"After playing all those years in seventh games and playoff games on the road, the object was to take the crowd out of the game as quickly as possible. It would give us a jump-start because they would be confused.''

There was one day off before Game 7. Heinsohn shared his bold idea with the players.

"I didn't tell them I was doing it,'' Heinsohn says. "I asked them what were their thoughts on doing it, which is what Red would do. They mulled it over and decided we would do it.''

Tommy Heinsohn - Founding Father of Small-Ball 150831221141-tom-heinsohn-1974-nba-finals-milwaukee-bucks-vs-boston-celtics.story-top
Tom Heinsohn of the Boston Celtics celebrates after Game Seven of the 1974 NBA Finals against the Milwaukee Bucks in 1974.


Abdul-Jabbar was outscored 28-26 by Cowens as the Celtics won 102-87 by pressing and scrambling the game defensively.

"We got off to a 17-point lead in the first half and coasted to the championship on the road because we changed-up the defense,'' Heinsohn says. "I was a little proud of myself, because there were members of the press corps who already thought I should go back into the insurance business, and they would have jumped on this if it didn't work. It was crazy in one day to change the defense. But I believed it was the right thing to do, so that's what I did. I looked at it the same as taking the shot at the end of the game. If it goes in, great; if it doesn't, let's go have a beer.''

The go-for-broke strategy turned out to be consistent with his career. Heinsohn would never have taken on the job of rebuilding the Celtics following the greatest run in sports history unless he believed in himself. Any fear of losing was trumped by his desire to win.

The only way for Heinsohn to prevail in his new career was to win the championship -- in spite of the Celtics' youth and lack of size up front.

"I remember people riding him, saying, 'Tommy is just doing what Red is telling him to do, and he's not really in charge,''' says Cowens. "But Tommy is not afraid of anything.''

Heinsohn won another championship two years later in the memorable 1976 NBA Finals against the Phoenix Suns. Cowens entered the Hall of Fame in 1991, and White will be inducted on September 11 alongside his risk-taking coach. Heinsohn is going to be presented by fellow Hall-of-Famer Tom "Satch'' Sanders, his former teammate and assistant coach.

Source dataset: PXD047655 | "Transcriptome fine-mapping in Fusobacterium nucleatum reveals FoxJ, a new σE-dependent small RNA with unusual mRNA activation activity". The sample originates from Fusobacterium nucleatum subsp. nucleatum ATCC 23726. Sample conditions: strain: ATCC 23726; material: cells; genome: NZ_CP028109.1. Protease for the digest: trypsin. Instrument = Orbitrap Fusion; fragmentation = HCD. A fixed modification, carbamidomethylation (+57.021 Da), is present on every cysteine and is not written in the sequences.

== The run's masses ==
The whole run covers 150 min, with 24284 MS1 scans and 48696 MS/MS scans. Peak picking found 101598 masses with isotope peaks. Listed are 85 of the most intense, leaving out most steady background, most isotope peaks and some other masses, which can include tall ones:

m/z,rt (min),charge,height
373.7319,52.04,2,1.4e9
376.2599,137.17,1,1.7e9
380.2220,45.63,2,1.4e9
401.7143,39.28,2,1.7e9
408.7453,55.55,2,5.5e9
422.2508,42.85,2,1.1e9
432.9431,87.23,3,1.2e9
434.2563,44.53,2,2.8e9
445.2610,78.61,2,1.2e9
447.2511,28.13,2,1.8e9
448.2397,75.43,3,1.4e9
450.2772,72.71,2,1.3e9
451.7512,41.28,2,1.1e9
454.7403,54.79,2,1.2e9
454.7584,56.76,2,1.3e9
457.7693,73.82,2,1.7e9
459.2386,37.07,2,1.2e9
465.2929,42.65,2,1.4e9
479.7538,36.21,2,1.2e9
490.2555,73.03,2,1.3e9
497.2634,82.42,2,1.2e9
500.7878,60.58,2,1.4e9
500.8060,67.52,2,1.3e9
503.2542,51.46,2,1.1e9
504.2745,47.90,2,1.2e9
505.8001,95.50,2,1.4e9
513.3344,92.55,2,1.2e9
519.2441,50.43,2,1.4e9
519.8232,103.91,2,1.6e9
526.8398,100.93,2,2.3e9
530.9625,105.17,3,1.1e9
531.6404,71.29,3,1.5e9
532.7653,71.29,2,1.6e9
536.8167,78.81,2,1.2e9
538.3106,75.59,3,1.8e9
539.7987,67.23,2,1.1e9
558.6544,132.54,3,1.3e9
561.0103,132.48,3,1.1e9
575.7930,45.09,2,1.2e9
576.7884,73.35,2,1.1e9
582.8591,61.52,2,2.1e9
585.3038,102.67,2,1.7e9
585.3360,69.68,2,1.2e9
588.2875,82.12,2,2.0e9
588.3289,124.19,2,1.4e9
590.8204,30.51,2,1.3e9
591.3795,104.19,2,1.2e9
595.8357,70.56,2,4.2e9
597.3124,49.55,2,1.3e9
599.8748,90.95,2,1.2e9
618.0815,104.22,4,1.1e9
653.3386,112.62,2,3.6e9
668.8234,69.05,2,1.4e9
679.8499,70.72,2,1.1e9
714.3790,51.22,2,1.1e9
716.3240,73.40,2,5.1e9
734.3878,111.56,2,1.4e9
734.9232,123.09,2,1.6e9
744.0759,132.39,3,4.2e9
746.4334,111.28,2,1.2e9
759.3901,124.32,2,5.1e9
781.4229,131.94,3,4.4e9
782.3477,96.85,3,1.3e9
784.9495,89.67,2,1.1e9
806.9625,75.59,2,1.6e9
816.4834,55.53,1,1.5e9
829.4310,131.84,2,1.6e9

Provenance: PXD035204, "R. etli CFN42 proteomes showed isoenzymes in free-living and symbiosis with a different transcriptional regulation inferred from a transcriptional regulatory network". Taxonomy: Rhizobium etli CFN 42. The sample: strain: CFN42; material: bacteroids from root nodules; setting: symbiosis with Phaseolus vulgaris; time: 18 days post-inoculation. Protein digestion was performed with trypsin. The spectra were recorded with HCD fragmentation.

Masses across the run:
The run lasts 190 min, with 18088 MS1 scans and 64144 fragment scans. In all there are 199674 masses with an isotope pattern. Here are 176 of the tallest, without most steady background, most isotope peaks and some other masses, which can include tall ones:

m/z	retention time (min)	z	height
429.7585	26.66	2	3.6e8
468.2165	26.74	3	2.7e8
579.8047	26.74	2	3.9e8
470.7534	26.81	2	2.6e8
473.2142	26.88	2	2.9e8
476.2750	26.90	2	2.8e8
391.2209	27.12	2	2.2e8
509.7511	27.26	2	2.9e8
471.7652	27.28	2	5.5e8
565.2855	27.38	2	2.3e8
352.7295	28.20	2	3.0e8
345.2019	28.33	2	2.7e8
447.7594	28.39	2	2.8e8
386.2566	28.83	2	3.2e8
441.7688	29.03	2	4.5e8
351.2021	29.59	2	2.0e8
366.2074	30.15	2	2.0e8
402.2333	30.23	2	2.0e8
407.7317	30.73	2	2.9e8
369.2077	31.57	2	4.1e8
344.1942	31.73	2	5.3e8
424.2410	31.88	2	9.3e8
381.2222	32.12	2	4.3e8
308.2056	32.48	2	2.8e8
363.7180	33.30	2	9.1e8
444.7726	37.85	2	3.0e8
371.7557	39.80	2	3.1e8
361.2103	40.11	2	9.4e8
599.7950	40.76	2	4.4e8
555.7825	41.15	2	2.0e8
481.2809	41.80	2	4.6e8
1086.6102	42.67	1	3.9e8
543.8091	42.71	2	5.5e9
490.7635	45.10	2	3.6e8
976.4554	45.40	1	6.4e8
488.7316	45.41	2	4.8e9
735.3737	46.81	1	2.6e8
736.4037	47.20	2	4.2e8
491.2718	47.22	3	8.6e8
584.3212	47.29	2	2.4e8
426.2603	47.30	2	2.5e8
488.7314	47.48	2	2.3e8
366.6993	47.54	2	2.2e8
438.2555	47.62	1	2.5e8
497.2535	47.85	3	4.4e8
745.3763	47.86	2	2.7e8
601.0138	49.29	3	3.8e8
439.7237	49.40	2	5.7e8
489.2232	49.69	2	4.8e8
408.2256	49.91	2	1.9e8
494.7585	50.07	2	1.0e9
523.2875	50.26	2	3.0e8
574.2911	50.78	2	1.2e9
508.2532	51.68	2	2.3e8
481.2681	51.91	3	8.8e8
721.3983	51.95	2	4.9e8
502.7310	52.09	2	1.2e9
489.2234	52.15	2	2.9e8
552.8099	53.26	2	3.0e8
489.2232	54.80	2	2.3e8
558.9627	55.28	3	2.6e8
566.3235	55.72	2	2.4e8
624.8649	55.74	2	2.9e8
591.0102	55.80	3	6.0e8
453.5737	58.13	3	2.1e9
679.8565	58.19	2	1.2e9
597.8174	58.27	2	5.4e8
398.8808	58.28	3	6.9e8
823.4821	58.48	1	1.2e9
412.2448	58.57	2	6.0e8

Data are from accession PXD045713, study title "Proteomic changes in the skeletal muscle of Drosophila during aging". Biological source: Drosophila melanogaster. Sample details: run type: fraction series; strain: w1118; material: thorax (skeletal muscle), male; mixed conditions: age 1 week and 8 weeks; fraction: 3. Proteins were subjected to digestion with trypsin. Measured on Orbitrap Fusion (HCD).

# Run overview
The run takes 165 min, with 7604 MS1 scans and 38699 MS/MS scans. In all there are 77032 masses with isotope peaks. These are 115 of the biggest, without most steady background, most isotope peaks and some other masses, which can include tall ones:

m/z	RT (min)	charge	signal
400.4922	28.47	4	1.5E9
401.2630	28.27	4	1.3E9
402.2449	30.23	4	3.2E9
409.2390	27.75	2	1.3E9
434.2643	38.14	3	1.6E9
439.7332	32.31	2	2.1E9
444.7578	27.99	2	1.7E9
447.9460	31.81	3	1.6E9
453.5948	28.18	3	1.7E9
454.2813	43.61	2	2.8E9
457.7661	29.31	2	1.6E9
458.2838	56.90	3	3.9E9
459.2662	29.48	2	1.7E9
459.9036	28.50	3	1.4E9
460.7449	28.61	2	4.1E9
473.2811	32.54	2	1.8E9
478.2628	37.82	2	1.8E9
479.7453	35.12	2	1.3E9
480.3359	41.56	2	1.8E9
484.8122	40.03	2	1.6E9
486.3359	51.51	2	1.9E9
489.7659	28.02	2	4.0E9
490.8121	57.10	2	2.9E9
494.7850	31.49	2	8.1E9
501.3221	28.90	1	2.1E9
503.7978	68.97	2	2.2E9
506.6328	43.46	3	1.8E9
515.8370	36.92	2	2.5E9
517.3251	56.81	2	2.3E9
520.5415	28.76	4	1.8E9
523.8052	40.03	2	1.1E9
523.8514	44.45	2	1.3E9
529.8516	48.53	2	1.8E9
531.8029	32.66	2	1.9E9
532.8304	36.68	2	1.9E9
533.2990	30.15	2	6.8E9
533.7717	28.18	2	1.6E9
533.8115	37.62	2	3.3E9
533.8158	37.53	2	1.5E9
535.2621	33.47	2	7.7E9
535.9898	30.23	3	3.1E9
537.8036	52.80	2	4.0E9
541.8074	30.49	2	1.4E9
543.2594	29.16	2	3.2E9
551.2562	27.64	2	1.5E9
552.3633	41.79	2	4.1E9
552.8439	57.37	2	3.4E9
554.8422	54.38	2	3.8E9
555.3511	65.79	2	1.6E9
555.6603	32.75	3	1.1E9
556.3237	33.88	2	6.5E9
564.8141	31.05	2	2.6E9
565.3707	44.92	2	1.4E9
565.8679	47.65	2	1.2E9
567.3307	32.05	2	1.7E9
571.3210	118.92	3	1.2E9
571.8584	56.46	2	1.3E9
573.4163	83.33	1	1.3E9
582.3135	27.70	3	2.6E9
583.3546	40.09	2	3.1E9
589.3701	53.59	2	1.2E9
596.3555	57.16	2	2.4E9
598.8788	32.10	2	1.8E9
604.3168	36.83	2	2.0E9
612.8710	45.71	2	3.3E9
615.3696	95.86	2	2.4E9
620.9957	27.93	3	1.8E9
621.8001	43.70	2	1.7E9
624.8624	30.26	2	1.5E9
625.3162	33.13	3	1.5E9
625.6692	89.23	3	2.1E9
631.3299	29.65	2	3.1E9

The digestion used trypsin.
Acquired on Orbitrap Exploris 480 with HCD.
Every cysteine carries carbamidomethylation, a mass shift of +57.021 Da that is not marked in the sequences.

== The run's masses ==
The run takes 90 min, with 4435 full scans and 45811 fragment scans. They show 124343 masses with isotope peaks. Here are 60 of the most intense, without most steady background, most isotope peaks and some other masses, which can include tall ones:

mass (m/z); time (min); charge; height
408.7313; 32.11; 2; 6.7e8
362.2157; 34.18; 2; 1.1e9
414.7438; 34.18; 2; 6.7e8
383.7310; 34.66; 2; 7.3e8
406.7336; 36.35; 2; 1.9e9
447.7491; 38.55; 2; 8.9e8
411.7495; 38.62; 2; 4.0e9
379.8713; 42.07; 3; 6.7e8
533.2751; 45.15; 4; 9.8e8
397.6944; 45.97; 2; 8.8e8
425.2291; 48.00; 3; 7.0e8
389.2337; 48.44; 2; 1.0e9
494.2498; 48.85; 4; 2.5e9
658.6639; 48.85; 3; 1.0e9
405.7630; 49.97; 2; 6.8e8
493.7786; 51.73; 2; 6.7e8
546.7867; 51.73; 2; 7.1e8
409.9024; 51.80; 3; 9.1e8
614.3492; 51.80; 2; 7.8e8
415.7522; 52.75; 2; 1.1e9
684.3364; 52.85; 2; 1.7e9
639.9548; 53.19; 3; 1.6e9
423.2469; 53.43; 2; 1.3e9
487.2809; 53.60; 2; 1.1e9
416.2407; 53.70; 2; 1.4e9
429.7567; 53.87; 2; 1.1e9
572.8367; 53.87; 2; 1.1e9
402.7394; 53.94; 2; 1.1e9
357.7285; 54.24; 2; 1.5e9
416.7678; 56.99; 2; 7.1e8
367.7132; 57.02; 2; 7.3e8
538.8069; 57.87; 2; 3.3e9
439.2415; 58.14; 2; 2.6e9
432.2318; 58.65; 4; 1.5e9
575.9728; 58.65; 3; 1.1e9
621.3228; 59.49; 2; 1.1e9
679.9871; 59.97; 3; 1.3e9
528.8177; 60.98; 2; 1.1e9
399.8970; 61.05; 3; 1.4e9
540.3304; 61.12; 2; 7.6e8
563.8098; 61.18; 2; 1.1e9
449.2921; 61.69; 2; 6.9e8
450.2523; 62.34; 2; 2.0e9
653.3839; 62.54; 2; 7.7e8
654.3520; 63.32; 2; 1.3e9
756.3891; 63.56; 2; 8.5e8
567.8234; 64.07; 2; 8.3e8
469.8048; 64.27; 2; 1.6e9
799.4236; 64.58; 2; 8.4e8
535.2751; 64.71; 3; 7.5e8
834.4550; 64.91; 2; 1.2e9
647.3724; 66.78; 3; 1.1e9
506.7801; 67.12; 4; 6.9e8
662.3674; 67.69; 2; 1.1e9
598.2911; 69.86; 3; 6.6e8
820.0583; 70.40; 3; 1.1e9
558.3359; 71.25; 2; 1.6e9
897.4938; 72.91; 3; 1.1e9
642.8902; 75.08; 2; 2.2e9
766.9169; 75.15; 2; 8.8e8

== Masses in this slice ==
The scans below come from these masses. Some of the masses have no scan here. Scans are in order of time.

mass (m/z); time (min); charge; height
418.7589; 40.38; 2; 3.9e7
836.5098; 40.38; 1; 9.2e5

"I am very pleased because Satch is a guy who epitomized what the Celtics were about -- control of the ego and all that stuff,'' says Heinsohn. "When I was playing and coaching, it was a players' game. Players were given control of what they did on the floor. We had generalized principles, but it wasn't specific. My idea was to free up everybody so you weren't looking over at the bench to see if you should or shouldn't take the shot. A good shot was any shot you think you can make -- but there had better be somebody under the basket. We would stop in practice and ask, `Who was the man under the basket?' And if he didn't know he was supposed to be there, we made him take laps.

"We worked on judgment. In our organization, the players had input. That's why so many of the Celtics became coaches over the years.''
Whether it was Cowens committing to a new style of play at center, or he and his teammates taking ownership of the decision to press all-out in Game 7 at Milwaukee, the Celtics were committed to winning on behalf of one another.

"You committed to make something work in front of your teammates,'' Heinsohn says. "You had pride of authorship. That was the essence of Celtic Pride.''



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Tommy Heinsohn - Founding Father of Small-Ball Empty Re: Tommy Heinsohn - Founding Father of Small-Ball

Post by Sloopjohnb on Fri Sep 04, 2015 11:33 am

I thought the the Knicks of that era played a style that more closely resembled modern "small ball" than the Henishon Celtics.

They had a frontcourt that was considered small even by the standards of that era: 6'6" Debusschere, 6'5" Bradley and 6'9" Reed. All their regulars were good to outstanding perimeter shooters so they spread the court and--at least against the Celtics--they did not seriously contest the offensive boards but would take high percentage shots from a ball movement offense that emphasized good floor balance and then race back to present a well organized defense.